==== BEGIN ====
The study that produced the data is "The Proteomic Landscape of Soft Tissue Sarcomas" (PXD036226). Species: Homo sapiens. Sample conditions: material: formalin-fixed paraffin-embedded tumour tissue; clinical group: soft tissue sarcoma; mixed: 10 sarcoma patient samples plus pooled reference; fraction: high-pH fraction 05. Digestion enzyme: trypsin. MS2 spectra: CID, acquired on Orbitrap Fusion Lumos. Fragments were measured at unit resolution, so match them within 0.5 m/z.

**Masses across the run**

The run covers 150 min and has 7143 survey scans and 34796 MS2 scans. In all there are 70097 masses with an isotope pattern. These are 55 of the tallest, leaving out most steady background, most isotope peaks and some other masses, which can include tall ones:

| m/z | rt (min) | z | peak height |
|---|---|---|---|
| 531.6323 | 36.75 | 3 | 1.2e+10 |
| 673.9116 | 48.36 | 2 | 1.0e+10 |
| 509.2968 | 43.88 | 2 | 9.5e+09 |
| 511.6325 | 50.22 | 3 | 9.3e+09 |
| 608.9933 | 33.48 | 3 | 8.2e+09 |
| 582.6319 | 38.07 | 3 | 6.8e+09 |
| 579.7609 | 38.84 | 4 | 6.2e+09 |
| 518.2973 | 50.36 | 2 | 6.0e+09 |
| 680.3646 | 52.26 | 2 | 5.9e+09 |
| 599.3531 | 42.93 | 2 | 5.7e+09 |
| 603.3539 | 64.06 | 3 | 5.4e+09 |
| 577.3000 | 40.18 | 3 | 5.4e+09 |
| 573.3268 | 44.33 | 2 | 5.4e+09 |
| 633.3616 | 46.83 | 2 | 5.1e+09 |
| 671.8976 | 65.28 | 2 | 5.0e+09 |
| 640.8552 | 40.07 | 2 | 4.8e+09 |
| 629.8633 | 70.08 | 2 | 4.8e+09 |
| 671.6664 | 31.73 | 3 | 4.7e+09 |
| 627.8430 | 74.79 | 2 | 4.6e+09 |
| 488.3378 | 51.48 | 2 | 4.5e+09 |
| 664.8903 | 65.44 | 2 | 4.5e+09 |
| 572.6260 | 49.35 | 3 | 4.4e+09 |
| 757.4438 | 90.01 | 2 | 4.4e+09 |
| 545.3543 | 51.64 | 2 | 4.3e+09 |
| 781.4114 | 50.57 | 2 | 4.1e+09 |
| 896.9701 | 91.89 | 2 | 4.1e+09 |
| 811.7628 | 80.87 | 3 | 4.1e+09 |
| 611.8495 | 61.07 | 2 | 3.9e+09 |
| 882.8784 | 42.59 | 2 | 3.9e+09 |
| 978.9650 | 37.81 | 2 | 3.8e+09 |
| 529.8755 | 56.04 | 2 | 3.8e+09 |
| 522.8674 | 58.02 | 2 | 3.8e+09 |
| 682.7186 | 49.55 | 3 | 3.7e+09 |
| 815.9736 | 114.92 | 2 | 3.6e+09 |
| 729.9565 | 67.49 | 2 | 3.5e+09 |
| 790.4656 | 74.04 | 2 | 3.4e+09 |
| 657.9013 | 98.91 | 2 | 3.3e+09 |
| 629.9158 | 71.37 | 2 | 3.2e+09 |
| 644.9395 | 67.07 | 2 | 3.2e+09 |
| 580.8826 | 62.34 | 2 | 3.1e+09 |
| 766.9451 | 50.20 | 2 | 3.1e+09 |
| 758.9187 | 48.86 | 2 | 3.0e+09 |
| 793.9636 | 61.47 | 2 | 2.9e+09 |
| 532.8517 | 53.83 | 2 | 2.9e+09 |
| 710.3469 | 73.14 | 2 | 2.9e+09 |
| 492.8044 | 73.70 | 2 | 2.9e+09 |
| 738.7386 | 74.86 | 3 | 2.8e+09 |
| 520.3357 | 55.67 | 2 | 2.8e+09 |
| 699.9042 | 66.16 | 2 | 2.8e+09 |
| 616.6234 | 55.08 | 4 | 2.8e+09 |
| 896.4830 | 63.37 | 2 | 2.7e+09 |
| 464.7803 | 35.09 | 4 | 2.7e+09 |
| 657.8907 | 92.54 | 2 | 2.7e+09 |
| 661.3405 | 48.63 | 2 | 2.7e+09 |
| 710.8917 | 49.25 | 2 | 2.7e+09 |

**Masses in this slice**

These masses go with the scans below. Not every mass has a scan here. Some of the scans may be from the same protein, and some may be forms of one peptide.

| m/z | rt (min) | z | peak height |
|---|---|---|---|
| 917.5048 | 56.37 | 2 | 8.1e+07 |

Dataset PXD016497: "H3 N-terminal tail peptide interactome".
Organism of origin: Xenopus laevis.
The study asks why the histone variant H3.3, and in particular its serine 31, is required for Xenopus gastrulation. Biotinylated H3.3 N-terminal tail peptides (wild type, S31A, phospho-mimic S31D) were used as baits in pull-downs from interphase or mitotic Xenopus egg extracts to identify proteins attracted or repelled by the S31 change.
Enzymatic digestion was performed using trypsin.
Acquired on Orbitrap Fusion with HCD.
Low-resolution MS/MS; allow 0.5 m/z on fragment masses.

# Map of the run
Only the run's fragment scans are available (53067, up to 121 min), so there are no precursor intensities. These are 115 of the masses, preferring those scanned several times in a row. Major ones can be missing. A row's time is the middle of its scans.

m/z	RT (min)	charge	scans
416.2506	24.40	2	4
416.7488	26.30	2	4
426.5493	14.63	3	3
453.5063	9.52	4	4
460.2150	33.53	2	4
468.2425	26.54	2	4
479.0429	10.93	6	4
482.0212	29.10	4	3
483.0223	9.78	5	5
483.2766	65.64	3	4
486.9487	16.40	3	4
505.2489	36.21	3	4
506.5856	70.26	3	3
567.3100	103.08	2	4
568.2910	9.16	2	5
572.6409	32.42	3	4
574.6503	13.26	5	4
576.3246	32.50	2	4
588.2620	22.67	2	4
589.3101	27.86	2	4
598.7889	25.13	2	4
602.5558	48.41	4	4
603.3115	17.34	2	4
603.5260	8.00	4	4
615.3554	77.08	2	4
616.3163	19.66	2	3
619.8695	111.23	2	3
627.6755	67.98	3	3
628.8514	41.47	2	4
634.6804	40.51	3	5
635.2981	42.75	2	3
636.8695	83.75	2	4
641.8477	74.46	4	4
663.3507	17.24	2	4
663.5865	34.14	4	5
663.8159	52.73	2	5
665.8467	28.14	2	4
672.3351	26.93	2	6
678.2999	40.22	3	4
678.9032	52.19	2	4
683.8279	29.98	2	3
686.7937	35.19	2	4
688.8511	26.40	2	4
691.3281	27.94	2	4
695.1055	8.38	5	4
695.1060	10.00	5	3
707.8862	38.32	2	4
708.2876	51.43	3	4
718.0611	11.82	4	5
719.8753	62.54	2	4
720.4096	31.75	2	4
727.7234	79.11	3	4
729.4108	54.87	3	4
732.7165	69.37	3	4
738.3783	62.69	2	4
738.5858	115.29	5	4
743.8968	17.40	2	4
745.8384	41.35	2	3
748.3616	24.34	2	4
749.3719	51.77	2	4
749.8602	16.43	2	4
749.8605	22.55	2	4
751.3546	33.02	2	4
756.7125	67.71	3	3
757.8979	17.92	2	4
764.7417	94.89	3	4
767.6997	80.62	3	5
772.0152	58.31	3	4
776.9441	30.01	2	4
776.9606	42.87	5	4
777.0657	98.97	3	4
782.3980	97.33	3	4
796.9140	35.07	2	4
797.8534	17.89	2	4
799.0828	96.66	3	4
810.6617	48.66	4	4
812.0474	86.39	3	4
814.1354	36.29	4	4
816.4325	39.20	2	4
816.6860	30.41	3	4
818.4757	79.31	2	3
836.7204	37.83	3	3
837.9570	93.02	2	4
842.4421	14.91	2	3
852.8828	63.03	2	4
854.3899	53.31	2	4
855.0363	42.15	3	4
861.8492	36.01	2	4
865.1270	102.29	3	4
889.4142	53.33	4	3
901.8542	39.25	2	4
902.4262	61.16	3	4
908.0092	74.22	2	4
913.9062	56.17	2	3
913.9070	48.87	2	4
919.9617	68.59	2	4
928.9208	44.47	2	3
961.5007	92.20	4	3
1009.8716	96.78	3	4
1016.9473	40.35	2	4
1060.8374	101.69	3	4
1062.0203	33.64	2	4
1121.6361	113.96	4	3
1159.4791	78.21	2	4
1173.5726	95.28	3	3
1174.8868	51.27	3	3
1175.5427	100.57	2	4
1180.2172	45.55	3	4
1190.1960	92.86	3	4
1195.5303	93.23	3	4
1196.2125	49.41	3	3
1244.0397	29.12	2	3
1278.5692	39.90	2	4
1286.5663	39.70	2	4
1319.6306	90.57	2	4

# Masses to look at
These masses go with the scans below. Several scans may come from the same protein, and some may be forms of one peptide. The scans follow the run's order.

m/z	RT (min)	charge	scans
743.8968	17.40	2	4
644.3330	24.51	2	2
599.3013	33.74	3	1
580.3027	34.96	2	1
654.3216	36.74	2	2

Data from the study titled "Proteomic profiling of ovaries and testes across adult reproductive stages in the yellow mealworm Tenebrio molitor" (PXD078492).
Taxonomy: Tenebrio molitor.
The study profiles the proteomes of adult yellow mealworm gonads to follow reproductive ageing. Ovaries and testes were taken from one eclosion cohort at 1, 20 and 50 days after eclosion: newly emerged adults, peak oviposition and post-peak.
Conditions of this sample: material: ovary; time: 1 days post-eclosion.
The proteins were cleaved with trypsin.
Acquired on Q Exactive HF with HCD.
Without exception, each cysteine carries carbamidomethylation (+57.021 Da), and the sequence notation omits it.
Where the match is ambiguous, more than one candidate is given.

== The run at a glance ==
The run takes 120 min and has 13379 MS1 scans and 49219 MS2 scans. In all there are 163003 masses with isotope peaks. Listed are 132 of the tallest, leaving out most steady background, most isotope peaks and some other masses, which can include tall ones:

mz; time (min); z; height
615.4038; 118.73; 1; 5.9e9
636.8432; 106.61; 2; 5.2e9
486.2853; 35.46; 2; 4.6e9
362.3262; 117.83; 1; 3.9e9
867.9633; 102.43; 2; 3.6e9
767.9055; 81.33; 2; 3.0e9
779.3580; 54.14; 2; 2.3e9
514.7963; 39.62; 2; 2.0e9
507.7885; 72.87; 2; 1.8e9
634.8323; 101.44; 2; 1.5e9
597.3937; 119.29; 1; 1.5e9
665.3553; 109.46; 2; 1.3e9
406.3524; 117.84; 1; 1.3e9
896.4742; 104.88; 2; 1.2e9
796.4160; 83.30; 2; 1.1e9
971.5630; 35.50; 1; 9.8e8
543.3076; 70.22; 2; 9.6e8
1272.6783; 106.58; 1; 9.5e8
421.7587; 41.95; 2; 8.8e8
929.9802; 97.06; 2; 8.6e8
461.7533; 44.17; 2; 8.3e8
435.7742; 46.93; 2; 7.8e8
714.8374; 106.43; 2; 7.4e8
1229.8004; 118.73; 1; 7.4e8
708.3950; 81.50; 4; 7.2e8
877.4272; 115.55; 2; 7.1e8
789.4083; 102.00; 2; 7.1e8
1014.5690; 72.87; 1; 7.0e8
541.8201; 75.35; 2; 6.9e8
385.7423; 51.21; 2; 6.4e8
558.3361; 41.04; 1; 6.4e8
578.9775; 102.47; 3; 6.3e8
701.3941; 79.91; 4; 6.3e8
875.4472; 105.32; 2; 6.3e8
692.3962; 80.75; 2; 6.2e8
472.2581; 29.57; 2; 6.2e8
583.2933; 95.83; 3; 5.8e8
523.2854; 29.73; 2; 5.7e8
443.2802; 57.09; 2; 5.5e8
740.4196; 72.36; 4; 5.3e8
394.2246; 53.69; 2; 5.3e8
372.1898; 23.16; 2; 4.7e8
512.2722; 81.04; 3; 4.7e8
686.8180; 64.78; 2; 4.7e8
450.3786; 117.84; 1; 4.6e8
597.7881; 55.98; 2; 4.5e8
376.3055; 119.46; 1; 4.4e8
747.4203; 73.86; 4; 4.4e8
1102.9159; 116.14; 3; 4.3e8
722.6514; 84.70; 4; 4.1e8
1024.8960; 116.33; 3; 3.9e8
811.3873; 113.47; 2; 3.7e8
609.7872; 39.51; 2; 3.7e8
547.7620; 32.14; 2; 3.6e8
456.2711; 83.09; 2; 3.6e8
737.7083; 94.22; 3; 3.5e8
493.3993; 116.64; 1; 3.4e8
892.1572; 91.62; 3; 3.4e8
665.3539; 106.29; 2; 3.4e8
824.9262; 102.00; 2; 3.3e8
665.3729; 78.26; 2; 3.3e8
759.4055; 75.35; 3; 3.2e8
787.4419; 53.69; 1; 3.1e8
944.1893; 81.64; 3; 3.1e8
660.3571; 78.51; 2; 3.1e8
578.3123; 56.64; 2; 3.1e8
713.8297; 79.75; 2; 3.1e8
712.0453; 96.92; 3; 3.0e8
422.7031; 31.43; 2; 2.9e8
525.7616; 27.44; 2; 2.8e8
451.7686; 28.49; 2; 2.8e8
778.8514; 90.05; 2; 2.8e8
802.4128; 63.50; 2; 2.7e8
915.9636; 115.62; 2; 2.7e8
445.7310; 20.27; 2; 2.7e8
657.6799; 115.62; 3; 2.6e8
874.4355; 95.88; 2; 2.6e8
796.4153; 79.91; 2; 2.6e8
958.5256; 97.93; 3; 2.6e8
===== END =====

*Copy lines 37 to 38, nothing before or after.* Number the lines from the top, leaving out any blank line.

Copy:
| 522.8674 | 58.02 | 2 | 3.8e+09 |
| 682.7186 | 49.55 | 3 | 3.7e+09 |